Bank of Uganda


The Bank of Uganda (BoU) days ago dismissed as mere speculation allegations that Shs400 billion was transferred to Masaka currency centre in Masaka Town, saying that it is part of the normal operations of the central bank.

At the time BoU published the statement on the said, police detectives were following a lead that hints at a possible element of concealment of Shs400 billion by senior BoU officials during the ongoing investigation into the currency saga.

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According to the investigation, the money in question was transferred from BoU headquarters in Kampala to the Central Bank’s currency centre in Masaka Kampala on June 14, the same day the investigation into the currency saga started.

But BoU, in a statement issued on July 1 said whereas the money was transferred from the currency centre, it was simply moved from the Old Branch Office on Kampala Road, Masaka to their new building in the same town.

The central bank also explained that movement of currency across their regional branches is a normal procedure as part of its constitutional mandate of “regulating the currency system in the interest of the economic progress of Uganda”.

“BoU as part of its currency processing cycle moves currency stock within the Branch network to optimize vault space in its currency stations and meet the currency demand across the country. Therefore, the movement of stock between Kampala and the upcountry Branches in June 2019 was part of the BoU’s normal currency operations,” the statement reads.

“Furthermore, following the handover of the new building on Katwe Road, Masaka where the new BoU Branch is located, all the Centre’s operations shifted from the Old Branch Office on Kampala Road, Masaka,” the statement added.

However, in the statement, BoU doesn’t indicate that the transferred money was Shs400 billion. Analysts say that money was too much and that there is a hidden agenda behind the huge sums of money to an upcountry currency centre where business is not as high as in the central region.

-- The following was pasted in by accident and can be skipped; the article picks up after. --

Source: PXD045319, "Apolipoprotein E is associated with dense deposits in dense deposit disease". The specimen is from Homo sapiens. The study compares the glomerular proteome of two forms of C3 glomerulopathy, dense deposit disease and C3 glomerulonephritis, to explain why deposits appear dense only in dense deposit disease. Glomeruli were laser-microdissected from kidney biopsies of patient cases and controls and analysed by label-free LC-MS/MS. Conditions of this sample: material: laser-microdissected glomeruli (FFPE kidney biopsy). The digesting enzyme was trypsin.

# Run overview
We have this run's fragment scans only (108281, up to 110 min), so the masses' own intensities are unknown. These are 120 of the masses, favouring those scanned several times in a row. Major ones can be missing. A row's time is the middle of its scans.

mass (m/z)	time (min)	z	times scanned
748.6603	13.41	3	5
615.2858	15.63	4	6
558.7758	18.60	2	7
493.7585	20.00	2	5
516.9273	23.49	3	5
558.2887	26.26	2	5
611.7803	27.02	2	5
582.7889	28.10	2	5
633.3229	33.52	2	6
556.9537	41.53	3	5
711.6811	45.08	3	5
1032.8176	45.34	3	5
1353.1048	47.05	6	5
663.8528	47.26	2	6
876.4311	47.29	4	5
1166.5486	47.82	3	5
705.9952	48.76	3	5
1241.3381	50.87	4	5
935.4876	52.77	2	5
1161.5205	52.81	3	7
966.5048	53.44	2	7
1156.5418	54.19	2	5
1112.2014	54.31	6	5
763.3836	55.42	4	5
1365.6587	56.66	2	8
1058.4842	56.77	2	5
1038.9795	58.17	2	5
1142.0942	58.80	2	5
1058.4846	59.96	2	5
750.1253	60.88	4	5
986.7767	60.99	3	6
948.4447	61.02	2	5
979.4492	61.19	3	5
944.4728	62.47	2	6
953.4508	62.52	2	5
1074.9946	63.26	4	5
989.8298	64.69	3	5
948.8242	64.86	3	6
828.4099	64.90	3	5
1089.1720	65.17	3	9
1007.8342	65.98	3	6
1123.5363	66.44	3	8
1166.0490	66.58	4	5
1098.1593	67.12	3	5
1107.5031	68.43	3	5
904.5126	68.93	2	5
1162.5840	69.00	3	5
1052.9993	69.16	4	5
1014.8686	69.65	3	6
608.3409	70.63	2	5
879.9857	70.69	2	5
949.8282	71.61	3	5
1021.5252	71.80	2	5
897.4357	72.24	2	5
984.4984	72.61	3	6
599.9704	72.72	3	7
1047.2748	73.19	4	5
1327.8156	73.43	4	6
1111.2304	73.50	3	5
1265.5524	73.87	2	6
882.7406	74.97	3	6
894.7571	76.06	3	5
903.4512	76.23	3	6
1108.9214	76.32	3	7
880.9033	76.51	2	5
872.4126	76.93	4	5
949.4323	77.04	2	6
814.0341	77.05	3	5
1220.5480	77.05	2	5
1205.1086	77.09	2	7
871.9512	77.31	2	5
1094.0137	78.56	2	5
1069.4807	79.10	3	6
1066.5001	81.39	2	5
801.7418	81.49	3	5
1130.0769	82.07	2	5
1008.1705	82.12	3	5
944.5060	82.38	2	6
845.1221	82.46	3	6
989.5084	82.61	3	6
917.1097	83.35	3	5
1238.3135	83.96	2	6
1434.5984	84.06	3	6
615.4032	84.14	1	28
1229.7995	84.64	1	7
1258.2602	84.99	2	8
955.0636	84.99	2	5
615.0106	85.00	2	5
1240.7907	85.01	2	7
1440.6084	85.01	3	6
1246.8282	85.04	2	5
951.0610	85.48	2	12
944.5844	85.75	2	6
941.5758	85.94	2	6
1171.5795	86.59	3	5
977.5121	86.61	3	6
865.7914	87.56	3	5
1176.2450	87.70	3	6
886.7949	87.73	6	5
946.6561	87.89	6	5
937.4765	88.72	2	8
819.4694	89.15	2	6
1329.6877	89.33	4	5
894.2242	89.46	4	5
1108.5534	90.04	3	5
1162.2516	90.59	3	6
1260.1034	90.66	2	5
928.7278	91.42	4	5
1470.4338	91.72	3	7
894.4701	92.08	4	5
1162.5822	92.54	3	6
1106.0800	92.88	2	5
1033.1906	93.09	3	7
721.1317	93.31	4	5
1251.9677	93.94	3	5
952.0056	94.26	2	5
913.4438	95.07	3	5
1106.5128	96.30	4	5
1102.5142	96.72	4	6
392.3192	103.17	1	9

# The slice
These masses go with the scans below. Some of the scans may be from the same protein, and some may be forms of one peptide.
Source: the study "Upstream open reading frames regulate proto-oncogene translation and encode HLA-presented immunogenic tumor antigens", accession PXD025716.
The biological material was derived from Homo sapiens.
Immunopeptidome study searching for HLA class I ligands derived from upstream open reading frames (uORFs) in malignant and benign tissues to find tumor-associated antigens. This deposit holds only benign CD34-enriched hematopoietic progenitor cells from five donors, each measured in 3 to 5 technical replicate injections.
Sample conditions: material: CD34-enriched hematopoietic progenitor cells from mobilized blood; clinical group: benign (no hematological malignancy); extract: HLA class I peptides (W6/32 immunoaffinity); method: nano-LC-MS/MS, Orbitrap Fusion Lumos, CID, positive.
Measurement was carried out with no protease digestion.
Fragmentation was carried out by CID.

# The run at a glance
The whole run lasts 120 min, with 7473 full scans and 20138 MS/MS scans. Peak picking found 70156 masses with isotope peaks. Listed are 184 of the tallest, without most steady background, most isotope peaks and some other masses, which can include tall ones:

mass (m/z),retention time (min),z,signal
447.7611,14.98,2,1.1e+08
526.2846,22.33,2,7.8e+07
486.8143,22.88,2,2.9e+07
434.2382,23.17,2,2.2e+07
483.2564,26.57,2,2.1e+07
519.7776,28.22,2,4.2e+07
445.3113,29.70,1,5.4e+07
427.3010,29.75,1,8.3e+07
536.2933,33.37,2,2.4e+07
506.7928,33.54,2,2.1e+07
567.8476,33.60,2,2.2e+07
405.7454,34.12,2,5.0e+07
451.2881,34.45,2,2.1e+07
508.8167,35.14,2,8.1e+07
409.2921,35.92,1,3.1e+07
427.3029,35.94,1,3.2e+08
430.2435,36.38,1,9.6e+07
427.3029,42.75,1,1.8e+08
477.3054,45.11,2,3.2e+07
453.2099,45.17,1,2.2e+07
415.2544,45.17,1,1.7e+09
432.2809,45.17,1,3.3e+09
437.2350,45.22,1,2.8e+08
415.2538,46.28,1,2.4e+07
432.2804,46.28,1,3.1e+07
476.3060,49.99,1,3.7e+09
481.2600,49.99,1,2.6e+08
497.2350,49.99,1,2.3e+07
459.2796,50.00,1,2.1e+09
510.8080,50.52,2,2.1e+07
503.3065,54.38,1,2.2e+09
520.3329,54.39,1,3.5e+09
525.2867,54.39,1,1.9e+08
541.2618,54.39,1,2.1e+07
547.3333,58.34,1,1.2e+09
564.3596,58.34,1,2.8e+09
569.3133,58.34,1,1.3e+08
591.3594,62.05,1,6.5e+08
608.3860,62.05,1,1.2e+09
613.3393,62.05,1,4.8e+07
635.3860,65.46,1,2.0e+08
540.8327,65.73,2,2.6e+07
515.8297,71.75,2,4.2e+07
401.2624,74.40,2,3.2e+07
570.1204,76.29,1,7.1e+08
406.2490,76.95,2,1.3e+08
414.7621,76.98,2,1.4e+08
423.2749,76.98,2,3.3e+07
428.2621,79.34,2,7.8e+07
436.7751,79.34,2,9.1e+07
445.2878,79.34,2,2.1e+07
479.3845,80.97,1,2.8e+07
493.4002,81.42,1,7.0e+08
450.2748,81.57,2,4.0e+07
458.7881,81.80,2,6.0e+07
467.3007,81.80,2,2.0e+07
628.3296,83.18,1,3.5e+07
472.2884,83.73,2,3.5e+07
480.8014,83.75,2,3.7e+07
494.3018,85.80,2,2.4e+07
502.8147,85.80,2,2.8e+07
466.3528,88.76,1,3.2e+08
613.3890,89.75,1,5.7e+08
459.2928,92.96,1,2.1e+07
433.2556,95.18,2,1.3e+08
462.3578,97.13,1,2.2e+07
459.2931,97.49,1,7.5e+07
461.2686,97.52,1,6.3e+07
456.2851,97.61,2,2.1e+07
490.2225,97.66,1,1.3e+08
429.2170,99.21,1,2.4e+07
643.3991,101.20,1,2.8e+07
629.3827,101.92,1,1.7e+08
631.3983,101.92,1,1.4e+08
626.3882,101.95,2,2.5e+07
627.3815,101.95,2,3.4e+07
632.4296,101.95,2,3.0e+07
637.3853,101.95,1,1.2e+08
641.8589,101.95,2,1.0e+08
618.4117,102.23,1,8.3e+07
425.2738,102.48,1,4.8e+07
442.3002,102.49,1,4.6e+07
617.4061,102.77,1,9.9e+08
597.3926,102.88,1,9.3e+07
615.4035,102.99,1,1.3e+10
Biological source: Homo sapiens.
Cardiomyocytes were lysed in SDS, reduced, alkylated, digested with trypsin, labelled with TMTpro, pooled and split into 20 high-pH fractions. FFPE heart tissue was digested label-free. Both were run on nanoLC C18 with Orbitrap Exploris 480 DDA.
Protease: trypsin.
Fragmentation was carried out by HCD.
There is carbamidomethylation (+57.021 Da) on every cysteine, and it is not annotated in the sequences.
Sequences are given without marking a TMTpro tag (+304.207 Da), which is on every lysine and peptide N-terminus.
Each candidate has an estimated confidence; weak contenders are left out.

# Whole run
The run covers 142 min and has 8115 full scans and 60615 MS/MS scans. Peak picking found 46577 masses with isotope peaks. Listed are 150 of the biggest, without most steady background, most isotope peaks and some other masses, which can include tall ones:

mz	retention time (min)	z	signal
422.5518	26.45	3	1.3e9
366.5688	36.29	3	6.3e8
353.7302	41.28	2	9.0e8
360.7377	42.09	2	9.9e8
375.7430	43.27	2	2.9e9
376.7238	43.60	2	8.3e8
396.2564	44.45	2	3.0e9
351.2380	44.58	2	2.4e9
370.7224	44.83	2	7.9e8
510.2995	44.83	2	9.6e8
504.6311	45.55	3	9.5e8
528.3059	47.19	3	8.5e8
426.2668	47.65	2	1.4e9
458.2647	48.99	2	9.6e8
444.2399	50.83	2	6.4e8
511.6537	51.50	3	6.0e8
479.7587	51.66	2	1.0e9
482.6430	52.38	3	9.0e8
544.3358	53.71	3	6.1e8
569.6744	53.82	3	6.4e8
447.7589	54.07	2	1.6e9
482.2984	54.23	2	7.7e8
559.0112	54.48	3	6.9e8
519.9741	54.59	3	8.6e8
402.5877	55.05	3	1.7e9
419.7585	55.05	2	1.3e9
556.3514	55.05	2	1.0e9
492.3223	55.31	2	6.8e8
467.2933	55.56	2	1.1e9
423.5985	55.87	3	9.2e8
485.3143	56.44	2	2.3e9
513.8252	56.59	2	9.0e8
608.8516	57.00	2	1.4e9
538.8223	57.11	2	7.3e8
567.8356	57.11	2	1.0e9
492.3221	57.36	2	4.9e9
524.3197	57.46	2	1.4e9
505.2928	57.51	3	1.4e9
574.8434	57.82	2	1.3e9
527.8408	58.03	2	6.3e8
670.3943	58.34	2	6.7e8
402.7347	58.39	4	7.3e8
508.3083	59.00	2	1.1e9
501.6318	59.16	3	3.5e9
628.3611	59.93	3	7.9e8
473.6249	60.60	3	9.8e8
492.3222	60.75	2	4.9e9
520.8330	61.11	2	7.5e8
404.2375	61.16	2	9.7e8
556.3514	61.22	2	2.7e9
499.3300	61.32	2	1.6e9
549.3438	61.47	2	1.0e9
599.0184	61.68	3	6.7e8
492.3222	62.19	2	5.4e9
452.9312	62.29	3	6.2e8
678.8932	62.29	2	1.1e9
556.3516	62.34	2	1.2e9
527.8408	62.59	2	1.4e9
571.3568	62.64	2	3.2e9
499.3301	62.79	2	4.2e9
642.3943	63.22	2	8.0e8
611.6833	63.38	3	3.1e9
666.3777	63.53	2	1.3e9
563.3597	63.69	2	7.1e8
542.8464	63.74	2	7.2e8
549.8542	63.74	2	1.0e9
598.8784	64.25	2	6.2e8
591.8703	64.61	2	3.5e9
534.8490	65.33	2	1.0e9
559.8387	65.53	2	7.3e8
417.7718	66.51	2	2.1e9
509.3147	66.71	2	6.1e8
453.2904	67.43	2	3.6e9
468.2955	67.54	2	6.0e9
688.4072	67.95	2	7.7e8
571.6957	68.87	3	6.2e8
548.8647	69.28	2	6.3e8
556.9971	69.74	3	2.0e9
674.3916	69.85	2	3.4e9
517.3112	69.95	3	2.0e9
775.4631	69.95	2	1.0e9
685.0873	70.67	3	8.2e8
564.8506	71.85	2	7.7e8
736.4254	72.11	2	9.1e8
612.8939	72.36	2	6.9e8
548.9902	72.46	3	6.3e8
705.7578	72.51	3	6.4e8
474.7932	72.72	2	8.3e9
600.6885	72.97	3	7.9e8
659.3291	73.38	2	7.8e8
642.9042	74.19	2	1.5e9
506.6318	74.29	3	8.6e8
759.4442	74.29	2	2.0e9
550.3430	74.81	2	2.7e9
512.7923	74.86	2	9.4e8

The investigators are intrigued by the fact that the money was transferred to Masaka on the day the investigation into the currency saga started and that the money was stored into Masaka Currency Centre in a room without CCTV cameras.

The revelation, sources said, implies attempts to conceal a bigger corruption syndicate involving the printing of extra money at BoU.

It also adds controversy as to the amount of money that was said to have been transported to Kampala from Europe after it was printed.

While earlier media reports had indicated that extra money had been brought into the country, BoU denied this, insisting that the cargo plane had the authorised printed money and other luggage. But the same BoU says there was extra 5 pallets on the plane, considering that its pallets were 20.

With the CCTV cameras switched off in the Masaka currency centre, it means officials were upto something, with security arguing that the money could have been stolen or misappropriated without trace.

A confidential report of the Presidential Tripartite Committee, authored February pointed out that Tumusiime-Mutebile, personally recruited five senior staff without subjecting them to any interviews as required by law, moreover some of them have no qualifications and experience required to hold those jobs.

BoU latest scandals come at the time when government has not implemented recommendations of COSASE report which was authored by MPs following the probe of BoU over the controversial closure of seven commercial banks, including Crane Bank Limited (CBL) that was closed in October 2016 on grounds of undercapitalisation.

That was worsened as BoU officials failed to account for Sh320 billion of the Shs478 billion they claimed to have injected in CBL as liquidity support while in receivership.

The scandals also have forced MPs to call for trimming of some powers of BoU as well as the powers of the governor Prof. Emmanuel Tumusiime-Mutebile and his deputy Dr. Louis Kasekende who both sit on the board as Chairman and Vice chairman.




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